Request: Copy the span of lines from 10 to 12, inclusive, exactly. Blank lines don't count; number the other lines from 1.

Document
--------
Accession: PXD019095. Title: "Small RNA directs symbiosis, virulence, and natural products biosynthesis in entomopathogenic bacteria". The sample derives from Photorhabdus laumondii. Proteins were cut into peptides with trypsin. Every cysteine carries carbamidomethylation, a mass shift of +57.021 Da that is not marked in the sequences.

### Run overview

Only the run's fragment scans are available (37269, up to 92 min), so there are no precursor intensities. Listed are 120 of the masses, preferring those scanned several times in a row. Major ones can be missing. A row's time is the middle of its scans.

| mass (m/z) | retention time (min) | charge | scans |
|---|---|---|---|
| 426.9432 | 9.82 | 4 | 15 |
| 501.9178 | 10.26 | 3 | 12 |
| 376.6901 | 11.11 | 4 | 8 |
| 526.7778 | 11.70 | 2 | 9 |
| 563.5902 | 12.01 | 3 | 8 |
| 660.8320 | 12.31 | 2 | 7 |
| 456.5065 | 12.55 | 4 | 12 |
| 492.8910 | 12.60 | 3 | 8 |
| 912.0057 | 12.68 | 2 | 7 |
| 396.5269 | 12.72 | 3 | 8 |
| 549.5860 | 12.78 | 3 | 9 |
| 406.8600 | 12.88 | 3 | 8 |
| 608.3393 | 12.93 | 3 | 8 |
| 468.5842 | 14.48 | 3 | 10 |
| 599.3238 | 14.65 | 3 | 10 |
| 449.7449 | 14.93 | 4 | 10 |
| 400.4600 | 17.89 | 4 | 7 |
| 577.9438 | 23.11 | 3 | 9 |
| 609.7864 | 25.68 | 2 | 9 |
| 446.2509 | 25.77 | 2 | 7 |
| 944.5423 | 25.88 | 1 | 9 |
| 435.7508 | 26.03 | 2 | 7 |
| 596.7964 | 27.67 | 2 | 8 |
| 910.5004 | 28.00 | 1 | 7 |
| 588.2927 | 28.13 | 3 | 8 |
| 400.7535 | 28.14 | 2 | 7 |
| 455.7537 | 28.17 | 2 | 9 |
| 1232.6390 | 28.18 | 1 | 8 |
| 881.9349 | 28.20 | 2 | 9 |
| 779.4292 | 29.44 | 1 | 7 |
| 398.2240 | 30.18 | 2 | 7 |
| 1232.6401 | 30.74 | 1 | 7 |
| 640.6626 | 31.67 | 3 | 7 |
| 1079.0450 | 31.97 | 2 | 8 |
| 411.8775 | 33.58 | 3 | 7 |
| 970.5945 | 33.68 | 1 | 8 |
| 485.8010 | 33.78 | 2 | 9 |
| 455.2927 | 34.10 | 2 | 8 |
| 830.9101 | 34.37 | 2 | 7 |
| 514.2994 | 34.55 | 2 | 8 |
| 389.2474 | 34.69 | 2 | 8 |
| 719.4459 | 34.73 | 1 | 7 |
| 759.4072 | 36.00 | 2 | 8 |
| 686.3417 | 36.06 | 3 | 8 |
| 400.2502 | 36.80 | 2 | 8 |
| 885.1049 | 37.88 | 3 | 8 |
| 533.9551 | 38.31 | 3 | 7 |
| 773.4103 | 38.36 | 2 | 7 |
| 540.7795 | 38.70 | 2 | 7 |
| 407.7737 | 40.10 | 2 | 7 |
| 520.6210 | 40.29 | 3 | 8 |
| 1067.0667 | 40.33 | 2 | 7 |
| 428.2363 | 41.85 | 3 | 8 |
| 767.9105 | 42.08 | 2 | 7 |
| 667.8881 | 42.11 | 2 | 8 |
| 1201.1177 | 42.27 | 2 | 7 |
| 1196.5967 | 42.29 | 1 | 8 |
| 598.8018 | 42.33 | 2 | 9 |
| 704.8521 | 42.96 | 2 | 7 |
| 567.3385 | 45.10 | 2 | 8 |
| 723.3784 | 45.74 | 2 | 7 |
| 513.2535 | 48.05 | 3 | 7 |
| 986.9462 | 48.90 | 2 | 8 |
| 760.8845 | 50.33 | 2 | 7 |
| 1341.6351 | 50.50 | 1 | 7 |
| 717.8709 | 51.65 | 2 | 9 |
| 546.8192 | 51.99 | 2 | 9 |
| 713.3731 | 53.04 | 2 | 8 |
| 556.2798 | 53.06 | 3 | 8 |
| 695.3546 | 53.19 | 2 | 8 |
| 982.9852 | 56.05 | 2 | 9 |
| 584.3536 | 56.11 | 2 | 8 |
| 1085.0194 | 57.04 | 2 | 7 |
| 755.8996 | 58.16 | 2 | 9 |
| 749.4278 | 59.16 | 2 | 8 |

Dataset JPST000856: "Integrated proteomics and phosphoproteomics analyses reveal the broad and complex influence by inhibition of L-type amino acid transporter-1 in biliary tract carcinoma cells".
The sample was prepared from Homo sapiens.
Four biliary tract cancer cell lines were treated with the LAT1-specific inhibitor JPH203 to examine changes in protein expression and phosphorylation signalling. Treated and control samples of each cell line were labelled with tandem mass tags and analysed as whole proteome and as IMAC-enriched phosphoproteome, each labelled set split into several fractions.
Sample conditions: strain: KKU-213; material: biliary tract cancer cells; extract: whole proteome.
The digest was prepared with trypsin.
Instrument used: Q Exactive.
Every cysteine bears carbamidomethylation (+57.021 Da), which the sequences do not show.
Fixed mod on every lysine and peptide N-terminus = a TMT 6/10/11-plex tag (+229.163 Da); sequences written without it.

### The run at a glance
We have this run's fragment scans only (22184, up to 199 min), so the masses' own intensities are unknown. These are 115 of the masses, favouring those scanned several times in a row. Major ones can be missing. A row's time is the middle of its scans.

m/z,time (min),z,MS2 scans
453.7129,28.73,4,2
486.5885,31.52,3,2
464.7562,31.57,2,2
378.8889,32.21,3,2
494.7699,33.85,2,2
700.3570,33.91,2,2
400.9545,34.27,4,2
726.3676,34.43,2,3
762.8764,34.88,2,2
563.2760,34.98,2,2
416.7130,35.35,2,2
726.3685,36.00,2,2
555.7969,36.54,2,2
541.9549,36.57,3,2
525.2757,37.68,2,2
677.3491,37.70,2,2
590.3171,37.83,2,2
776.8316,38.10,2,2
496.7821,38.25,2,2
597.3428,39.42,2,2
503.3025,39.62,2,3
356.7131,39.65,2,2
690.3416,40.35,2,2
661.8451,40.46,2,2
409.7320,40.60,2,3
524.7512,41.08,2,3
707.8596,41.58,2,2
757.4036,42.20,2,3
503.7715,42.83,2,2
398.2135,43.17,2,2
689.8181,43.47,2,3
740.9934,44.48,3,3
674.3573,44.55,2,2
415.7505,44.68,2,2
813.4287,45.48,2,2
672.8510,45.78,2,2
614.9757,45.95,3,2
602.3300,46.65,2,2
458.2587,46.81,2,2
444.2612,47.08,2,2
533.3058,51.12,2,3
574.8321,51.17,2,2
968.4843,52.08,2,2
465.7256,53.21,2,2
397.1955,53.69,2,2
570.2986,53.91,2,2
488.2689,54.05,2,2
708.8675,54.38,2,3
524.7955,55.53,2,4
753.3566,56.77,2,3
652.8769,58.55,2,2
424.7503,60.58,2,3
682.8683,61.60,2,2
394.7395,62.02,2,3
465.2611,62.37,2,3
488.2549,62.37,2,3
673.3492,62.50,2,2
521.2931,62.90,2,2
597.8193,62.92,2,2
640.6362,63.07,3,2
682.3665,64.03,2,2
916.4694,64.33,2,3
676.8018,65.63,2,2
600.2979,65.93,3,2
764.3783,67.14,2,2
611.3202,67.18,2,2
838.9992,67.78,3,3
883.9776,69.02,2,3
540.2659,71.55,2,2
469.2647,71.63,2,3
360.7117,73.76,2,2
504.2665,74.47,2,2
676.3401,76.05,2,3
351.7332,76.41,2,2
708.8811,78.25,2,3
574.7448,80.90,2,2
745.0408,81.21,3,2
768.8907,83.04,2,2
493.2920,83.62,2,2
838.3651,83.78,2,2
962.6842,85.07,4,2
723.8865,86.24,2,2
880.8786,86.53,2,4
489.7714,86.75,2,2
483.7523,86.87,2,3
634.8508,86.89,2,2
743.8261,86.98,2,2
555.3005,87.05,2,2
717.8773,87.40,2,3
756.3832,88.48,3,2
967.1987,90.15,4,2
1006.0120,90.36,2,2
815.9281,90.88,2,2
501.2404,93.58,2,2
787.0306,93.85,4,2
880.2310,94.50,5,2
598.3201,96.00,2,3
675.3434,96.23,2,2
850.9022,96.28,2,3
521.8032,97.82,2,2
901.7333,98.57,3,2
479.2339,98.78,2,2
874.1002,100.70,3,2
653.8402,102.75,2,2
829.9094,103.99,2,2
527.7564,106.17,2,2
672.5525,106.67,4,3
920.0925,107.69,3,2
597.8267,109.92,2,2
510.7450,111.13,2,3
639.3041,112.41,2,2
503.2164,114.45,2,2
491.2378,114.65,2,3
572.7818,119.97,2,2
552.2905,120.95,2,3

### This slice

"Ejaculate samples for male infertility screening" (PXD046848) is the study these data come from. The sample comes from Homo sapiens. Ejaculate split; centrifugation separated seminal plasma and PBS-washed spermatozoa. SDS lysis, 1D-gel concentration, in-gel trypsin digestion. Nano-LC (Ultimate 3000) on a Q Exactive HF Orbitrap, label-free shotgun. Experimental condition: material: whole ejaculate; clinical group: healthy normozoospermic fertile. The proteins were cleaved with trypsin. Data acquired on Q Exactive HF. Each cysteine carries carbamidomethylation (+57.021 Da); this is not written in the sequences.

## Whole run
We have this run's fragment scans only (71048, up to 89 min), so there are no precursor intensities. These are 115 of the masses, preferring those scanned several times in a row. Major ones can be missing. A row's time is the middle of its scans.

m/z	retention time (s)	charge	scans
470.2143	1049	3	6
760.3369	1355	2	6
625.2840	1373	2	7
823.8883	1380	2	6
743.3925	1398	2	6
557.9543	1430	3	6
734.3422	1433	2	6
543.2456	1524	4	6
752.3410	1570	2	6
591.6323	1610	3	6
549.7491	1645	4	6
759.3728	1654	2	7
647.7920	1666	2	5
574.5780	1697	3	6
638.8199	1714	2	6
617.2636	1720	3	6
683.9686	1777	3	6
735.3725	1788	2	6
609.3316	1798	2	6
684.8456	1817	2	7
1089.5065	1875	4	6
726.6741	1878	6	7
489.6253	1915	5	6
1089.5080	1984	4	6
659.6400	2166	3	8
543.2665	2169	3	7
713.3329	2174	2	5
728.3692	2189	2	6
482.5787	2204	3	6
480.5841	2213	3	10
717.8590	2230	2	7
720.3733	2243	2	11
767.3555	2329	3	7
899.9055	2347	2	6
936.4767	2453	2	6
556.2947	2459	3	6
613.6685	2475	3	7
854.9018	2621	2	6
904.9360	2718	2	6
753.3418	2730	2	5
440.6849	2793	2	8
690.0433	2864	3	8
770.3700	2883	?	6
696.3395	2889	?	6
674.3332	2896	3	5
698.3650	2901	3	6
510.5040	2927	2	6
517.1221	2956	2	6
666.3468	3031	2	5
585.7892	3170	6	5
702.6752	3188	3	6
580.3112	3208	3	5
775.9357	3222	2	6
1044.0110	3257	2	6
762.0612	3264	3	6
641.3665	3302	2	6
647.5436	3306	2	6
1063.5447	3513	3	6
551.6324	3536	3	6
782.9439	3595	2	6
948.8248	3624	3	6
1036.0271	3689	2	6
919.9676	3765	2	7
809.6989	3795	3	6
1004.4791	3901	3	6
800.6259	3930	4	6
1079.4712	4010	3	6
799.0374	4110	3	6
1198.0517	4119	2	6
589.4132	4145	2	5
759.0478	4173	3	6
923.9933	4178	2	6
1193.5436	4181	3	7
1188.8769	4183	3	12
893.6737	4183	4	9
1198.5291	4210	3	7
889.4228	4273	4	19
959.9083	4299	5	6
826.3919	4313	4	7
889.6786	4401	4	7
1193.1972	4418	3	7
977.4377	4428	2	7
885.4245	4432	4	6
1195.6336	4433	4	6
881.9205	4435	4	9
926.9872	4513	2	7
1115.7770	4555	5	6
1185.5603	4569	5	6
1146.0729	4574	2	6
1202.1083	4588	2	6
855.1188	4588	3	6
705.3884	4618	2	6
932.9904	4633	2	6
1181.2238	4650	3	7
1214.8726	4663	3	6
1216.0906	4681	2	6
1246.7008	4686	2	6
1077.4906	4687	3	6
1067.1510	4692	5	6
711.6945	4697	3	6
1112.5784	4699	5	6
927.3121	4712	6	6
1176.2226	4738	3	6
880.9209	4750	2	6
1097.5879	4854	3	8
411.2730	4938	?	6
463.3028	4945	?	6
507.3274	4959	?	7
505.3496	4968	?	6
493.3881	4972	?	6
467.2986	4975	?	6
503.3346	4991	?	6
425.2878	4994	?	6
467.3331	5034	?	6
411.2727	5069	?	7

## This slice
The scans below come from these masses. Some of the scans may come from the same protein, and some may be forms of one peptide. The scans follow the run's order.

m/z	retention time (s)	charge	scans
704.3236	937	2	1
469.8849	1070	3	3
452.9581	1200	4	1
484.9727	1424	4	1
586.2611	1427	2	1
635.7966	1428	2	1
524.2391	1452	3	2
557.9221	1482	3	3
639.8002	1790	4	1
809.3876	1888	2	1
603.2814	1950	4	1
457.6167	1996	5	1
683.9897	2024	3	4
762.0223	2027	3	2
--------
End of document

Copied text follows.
| 563.5902 | 12.01 | 3 | 8 |
| 660.8320 | 12.31 | 2 | 7 |
| 456.5065 | 12.55 | 4 | 12 |